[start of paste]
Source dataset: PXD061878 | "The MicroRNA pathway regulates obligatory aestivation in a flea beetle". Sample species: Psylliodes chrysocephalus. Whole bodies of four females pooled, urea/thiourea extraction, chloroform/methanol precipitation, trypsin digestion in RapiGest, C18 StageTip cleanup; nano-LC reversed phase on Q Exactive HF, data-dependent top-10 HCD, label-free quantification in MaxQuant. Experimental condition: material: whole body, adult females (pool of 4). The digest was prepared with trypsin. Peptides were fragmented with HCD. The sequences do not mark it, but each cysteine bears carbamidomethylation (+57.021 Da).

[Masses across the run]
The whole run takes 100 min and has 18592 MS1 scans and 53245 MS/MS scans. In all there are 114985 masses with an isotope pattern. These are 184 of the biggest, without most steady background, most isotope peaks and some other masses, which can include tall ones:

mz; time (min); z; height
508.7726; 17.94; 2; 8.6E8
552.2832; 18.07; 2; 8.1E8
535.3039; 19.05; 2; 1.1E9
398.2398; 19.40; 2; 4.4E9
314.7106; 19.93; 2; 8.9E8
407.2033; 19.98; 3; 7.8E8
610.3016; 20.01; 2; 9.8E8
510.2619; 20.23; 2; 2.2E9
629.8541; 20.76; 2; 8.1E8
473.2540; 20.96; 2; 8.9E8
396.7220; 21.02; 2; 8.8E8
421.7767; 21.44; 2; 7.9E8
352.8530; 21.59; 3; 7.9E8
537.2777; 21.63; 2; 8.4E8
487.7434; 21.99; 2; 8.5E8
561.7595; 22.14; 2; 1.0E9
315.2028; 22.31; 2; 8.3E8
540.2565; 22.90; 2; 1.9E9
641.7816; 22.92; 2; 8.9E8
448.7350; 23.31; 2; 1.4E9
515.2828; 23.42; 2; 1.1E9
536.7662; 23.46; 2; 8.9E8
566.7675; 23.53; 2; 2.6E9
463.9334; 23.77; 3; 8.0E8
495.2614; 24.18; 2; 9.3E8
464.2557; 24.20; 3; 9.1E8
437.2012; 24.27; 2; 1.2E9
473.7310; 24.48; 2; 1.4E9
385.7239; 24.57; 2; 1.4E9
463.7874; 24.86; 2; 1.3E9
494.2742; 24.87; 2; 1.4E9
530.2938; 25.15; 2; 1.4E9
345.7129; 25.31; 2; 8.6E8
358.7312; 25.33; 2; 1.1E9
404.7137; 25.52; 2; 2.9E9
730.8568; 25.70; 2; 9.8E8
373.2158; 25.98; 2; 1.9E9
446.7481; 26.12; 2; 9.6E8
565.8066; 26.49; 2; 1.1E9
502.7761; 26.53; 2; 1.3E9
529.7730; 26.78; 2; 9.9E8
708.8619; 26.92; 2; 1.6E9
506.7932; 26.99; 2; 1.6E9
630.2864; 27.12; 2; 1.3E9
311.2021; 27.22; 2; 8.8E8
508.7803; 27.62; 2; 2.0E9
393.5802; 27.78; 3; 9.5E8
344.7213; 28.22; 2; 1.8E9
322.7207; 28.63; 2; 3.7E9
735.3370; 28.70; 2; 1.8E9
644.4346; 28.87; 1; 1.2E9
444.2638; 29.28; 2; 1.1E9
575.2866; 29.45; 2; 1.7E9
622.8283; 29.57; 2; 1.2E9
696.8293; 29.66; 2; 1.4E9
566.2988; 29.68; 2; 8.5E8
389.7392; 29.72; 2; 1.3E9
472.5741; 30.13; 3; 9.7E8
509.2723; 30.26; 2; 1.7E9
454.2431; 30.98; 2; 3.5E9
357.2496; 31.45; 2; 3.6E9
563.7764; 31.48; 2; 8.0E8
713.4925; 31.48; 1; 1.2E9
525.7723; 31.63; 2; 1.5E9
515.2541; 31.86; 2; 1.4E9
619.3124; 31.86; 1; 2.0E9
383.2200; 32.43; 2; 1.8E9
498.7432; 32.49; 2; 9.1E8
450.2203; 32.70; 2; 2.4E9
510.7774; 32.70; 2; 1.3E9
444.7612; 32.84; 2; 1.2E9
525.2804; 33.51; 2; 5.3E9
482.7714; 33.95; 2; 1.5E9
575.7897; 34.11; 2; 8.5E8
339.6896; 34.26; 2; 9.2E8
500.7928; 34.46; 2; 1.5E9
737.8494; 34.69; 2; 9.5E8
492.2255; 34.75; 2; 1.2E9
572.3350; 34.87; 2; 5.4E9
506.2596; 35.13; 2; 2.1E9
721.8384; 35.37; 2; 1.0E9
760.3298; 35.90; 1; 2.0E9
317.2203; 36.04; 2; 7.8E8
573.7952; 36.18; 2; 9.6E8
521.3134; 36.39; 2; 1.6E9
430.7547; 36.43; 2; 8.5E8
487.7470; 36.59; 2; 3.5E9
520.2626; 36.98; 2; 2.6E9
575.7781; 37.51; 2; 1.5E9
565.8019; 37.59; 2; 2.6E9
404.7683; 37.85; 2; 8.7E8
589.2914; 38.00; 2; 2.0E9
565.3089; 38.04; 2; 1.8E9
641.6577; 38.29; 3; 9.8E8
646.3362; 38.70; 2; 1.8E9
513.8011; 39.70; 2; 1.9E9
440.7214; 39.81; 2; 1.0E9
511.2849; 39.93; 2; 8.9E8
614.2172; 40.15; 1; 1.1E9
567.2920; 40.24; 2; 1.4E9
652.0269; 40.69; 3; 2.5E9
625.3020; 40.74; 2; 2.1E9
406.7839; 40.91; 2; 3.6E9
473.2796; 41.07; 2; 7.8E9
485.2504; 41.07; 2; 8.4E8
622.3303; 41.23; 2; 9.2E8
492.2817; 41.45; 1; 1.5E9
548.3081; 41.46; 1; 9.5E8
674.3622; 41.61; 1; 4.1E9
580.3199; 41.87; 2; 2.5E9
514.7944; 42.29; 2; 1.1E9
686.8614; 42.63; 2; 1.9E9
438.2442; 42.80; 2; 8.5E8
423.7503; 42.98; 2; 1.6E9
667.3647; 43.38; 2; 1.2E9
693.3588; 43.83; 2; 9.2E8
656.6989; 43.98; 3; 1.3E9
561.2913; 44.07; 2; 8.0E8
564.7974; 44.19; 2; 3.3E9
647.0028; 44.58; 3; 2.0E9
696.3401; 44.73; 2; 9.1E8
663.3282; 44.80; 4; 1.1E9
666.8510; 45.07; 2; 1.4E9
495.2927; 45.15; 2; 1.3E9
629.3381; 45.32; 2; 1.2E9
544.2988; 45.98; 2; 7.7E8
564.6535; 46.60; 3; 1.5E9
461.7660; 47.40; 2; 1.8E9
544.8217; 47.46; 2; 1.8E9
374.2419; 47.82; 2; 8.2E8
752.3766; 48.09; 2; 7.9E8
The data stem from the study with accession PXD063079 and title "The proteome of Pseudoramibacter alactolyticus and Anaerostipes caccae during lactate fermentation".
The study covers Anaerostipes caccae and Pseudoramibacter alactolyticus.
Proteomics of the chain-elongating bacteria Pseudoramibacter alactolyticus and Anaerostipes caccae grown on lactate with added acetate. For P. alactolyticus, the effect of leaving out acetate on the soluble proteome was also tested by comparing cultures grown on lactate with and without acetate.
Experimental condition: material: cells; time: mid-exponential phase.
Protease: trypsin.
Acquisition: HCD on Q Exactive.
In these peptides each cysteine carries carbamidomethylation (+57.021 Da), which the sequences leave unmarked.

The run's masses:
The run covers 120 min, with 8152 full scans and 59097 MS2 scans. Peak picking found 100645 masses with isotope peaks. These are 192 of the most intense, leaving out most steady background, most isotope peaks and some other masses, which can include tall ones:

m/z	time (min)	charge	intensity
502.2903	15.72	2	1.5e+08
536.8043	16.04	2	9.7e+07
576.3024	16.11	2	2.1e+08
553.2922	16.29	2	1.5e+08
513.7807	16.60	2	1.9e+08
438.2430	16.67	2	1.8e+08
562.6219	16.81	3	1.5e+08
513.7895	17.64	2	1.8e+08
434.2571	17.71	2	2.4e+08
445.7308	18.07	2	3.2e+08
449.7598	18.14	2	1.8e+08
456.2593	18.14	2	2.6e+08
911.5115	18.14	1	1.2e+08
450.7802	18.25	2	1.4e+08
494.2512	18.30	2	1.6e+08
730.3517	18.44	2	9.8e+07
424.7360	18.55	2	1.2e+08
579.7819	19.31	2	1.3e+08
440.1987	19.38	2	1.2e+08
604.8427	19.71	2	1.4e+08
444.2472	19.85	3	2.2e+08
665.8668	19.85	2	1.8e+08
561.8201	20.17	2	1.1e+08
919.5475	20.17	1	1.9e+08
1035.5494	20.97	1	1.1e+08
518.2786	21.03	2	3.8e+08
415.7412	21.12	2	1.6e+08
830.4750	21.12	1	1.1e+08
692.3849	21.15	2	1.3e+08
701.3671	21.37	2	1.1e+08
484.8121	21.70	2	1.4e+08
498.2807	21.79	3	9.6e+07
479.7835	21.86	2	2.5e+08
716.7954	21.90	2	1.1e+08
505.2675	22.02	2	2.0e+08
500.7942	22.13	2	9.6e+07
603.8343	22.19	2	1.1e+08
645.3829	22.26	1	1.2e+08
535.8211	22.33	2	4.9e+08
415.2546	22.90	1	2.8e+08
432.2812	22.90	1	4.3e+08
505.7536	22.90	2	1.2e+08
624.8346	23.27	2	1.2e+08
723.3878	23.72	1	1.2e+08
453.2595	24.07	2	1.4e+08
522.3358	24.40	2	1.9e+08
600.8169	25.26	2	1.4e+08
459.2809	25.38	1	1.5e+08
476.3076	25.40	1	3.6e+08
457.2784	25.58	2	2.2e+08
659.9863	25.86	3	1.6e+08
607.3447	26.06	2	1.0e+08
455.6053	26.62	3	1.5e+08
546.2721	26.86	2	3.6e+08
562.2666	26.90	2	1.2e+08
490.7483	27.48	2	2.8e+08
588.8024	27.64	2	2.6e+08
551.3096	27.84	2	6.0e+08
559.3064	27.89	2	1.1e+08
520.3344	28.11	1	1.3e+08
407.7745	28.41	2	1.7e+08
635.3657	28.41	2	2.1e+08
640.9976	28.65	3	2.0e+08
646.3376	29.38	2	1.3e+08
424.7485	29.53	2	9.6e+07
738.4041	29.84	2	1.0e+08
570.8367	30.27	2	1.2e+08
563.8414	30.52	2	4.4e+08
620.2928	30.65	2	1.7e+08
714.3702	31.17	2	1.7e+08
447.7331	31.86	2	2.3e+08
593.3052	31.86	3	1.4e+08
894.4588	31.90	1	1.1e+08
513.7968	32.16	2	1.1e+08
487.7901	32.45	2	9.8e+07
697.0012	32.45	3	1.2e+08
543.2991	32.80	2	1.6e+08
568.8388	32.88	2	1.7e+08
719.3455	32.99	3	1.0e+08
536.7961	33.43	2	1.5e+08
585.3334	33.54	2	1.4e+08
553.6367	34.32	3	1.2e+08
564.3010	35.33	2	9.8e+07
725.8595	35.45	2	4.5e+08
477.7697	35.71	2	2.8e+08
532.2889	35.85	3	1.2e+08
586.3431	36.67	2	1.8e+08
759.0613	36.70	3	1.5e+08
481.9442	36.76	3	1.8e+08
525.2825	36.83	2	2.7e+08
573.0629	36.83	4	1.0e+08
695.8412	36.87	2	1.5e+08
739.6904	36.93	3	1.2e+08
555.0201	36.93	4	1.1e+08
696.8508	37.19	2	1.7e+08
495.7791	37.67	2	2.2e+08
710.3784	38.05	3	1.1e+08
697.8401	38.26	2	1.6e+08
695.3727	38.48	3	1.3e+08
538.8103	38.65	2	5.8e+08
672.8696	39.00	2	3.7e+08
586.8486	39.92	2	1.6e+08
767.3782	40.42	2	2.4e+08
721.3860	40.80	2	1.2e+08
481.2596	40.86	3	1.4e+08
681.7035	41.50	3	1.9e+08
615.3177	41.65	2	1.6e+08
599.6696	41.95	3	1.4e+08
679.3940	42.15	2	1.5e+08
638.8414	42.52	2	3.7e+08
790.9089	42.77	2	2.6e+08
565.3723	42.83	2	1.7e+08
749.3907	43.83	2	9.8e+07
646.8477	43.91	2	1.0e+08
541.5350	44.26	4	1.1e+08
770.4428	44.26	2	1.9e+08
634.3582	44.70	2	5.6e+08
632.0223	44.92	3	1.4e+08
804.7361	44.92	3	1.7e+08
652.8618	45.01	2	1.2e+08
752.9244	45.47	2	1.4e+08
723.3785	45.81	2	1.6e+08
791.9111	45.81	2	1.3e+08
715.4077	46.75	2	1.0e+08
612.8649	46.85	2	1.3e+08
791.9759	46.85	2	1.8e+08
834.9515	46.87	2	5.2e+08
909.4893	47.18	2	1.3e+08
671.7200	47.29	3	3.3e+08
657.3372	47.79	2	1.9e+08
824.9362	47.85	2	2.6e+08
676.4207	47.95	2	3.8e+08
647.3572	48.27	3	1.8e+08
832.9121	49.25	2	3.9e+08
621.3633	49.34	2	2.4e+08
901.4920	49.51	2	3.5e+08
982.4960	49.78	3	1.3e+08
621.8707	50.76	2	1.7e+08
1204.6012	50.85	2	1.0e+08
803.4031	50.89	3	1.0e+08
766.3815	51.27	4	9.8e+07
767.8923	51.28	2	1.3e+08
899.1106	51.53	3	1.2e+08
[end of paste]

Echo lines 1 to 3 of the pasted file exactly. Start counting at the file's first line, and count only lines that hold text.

Source dataset: PXD061878 | "The MicroRNA pathway regulates obligatory aestivation in a flea beetle". Sample species: Psylliodes chrysocephalus. Whole bodies of four females pooled, urea/thiourea extraction, chloroform/methanol precipitation, trypsin digestion in RapiGest, C18 StageTip cleanup; nano-LC reversed phase on Q Exactive HF, data-dependent top-10 HCD, label-free quantification in MaxQuant. Experimental condition: material: whole body, adult females (pool of 4). The digest was prepared with trypsin. Peptides were fragmented with HCD. The sequences do not mark it, but each cysteine bears carbamidomethylation (+57.021 Da).

[Masses across the run]
The whole run takes 100 min and has 18592 MS1 scans and 53245 MS/MS scans. In all there are 114985 masses with an isotope pattern. These are 184 of the biggest, without most steady background, most isotope peaks and some other masses, which can include tall ones: